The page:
The true cost of late fees

Paying late fees is costing you more than you know.

Are your bills paid by the due date? If not, chances are you will be charged a late fee. A late fee is an additional charge that the borrower is responsible for paying, if a payment is not made on time. Living within a cycle of late payments is costly and detrimental in other ways.

The average consumer has multiple bills which charge late fees. Late fees usually average between 10 percent and 15 percent of a monthly bill. These extra costs can devastate a budget that is already tenuous, leaving the borrower with less money for necessities and savings.

Overdue utility and cell phone bill payments will incur late fees and the possible cessation of service. If the bills are not paid in a timely manner and the service is terminated then a ‘restoration’ fee must be paid before the service is available for use.

Late credit card payments will not only result in a late fee but may also increase your current interest rate to a penalty interest rate. A consumer may temporarily be excluded from participating in rewards programs and lose any promotional rates on purchases or balance transfers.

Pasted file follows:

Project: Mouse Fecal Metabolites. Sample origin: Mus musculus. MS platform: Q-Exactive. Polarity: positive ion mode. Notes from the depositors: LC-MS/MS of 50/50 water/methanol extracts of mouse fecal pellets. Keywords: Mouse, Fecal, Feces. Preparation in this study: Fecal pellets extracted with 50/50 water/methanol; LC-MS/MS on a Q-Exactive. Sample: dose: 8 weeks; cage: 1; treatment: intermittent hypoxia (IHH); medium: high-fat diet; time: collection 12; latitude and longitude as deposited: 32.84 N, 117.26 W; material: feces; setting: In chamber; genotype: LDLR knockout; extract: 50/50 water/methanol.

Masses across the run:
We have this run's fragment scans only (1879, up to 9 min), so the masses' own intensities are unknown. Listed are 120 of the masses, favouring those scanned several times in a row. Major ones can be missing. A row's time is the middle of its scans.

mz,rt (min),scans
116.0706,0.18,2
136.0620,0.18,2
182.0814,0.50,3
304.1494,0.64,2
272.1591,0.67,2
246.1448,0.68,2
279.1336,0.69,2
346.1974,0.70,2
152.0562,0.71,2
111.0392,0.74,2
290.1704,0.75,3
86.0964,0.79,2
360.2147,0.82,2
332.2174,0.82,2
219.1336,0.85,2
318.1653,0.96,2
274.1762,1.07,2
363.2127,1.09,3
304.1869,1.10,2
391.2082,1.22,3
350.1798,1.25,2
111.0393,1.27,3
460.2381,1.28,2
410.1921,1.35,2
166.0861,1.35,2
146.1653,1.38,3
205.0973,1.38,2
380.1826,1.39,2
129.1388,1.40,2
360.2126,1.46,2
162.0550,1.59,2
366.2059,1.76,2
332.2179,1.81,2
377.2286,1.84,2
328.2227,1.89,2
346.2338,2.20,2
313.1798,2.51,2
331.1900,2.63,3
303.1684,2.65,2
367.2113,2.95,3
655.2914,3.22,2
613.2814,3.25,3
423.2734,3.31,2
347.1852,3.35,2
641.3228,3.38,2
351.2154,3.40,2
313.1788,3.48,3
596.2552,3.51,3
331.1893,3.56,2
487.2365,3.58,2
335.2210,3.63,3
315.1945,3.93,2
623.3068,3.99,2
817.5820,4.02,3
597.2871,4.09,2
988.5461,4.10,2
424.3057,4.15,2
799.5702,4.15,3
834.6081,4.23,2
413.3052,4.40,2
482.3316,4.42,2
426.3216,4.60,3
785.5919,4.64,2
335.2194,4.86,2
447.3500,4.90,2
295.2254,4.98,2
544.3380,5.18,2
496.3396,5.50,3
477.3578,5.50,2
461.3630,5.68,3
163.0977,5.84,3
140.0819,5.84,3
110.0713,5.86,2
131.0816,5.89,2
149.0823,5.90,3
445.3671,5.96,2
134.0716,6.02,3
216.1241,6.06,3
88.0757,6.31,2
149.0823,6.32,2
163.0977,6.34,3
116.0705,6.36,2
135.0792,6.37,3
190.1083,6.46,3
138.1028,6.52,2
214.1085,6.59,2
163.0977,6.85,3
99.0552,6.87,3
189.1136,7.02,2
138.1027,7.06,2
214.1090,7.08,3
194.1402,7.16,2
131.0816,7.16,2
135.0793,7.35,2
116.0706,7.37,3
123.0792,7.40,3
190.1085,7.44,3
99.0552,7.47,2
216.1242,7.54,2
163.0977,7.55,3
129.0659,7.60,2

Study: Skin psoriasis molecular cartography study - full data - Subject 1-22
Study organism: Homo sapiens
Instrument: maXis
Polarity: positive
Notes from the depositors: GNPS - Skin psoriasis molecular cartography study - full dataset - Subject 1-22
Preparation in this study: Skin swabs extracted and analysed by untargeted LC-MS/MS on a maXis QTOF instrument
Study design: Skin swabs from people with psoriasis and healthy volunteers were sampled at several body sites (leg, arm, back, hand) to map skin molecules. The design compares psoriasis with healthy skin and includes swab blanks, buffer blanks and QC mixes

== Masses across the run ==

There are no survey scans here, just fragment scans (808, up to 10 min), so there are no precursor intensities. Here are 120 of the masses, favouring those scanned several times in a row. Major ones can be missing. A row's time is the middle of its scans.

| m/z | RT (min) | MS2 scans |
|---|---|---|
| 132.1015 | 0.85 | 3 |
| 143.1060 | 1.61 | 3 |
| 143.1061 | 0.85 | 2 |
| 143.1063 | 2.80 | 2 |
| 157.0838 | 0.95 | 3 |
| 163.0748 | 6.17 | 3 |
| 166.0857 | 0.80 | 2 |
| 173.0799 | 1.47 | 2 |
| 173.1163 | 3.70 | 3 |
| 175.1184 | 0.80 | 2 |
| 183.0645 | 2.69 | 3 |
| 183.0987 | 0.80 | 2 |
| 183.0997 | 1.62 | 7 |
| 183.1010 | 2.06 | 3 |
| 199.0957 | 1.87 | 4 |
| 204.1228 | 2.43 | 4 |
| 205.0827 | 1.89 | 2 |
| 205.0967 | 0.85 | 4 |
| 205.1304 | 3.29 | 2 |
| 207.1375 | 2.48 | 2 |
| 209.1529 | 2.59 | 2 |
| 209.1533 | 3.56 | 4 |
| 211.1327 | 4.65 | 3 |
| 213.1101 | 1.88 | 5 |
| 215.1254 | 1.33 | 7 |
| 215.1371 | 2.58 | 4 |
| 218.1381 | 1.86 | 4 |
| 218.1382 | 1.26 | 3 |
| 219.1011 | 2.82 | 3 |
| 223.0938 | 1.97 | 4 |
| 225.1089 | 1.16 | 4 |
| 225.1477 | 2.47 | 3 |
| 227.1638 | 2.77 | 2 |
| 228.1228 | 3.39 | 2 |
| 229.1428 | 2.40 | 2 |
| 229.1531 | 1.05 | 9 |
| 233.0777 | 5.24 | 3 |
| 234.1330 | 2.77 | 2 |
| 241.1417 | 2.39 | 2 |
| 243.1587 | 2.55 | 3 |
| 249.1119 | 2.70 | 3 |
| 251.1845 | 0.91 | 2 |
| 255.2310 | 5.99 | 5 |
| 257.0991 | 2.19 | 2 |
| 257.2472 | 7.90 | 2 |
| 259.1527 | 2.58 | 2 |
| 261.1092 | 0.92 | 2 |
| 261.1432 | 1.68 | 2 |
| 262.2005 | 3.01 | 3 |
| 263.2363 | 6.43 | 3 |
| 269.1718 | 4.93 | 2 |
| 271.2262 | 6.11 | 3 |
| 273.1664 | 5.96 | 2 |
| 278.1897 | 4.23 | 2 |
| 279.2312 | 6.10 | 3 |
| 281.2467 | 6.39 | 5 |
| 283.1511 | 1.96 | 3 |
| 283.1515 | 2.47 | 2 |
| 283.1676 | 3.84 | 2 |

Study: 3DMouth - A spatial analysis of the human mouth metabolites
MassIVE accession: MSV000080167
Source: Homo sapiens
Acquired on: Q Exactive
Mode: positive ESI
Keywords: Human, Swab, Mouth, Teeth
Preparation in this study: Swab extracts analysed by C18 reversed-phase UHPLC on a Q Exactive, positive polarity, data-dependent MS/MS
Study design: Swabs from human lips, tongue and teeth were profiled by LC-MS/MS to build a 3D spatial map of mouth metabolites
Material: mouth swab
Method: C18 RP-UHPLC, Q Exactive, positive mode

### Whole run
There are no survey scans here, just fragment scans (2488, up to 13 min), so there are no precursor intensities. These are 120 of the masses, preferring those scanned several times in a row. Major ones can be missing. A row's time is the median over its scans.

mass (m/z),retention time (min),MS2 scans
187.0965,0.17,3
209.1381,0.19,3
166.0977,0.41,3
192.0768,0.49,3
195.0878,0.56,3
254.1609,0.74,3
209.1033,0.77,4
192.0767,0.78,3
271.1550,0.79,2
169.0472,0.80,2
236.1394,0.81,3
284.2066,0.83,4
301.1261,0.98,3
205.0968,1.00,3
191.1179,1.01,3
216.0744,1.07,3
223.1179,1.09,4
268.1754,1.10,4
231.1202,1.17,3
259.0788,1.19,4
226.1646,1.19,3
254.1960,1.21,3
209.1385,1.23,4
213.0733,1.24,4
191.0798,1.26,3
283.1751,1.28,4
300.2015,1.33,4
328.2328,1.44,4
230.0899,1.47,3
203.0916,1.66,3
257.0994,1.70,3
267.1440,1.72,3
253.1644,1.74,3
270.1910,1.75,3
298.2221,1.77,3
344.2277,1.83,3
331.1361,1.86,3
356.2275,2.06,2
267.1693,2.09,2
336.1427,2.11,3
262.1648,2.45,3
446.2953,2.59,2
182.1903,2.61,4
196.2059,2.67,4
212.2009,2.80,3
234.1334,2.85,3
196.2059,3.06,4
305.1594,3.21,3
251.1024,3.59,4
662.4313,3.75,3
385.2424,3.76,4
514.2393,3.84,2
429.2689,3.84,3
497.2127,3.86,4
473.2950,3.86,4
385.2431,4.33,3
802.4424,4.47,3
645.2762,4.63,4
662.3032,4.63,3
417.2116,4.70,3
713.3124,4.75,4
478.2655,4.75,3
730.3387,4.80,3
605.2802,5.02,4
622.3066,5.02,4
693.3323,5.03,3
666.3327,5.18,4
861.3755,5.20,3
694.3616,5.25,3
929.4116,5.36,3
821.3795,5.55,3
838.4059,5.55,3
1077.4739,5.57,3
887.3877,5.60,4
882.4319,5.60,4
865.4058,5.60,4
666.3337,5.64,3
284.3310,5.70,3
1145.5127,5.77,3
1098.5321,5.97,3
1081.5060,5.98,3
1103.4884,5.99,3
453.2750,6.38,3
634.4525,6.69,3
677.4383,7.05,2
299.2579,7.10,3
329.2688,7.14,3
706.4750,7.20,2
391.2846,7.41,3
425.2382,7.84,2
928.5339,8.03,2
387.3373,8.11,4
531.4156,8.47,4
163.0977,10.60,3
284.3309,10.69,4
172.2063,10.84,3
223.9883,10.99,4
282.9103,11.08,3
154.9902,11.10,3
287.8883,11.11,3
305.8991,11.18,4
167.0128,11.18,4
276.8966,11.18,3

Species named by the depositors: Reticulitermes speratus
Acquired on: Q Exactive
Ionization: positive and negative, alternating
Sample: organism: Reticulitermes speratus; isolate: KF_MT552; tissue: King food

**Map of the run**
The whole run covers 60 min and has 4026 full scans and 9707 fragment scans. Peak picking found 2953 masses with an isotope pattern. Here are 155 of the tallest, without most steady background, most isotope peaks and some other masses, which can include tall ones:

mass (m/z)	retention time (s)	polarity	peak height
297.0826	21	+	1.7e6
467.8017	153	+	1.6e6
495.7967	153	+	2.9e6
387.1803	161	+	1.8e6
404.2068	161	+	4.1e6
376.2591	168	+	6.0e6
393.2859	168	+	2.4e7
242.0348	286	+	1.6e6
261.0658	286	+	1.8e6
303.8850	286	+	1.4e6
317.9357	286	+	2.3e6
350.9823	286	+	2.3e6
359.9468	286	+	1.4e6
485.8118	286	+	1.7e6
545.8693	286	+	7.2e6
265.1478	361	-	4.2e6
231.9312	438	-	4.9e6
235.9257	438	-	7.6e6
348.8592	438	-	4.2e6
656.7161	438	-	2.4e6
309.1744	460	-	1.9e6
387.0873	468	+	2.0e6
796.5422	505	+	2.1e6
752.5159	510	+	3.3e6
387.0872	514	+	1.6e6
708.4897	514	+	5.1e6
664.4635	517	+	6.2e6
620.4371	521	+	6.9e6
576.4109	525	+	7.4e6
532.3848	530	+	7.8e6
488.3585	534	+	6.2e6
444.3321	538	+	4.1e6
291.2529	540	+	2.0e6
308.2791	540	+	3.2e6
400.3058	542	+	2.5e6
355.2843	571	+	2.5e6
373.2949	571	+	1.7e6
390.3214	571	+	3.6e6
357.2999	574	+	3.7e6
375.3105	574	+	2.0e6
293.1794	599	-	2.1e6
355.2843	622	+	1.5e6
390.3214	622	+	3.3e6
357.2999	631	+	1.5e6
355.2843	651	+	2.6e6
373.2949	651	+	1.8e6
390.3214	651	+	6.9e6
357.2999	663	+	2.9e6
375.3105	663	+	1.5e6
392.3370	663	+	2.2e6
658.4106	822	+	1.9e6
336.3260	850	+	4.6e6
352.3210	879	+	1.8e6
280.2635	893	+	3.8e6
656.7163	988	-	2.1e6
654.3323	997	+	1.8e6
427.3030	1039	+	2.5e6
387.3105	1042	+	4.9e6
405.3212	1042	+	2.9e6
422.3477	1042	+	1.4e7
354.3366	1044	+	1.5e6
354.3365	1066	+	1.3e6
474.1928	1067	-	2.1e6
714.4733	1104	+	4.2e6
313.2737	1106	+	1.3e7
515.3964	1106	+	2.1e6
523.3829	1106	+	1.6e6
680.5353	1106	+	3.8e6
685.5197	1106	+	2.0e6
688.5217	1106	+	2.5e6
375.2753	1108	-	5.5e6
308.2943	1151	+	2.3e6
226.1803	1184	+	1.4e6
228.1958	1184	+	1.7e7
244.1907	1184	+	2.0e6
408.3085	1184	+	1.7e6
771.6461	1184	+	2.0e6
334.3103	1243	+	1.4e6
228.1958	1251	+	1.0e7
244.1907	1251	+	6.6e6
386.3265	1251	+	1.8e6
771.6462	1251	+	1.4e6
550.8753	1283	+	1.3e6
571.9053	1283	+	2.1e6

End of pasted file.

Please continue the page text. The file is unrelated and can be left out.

Mortgage payments that are not made on time may trigger the start of the foreclosure process on the property. Banks or mortgage holders can initiate the legal action required to gain possession of the borrower’s home.

In most instances, late payments are reported to the credit bureaus. Late payments will reduce credit scores, and make it harder for borrowers to obtain new credit. Insurance rates and job opportunities will be negatively impacted. Insurance coverage will be more costly and employment offers may not be extended.

Michigan State University educators invite you assess your financial health and visit Michigan State University Extension. In addition, Michigan State University offers money management and homeownership classes. For more information about classes offered in your area visit MI Money Health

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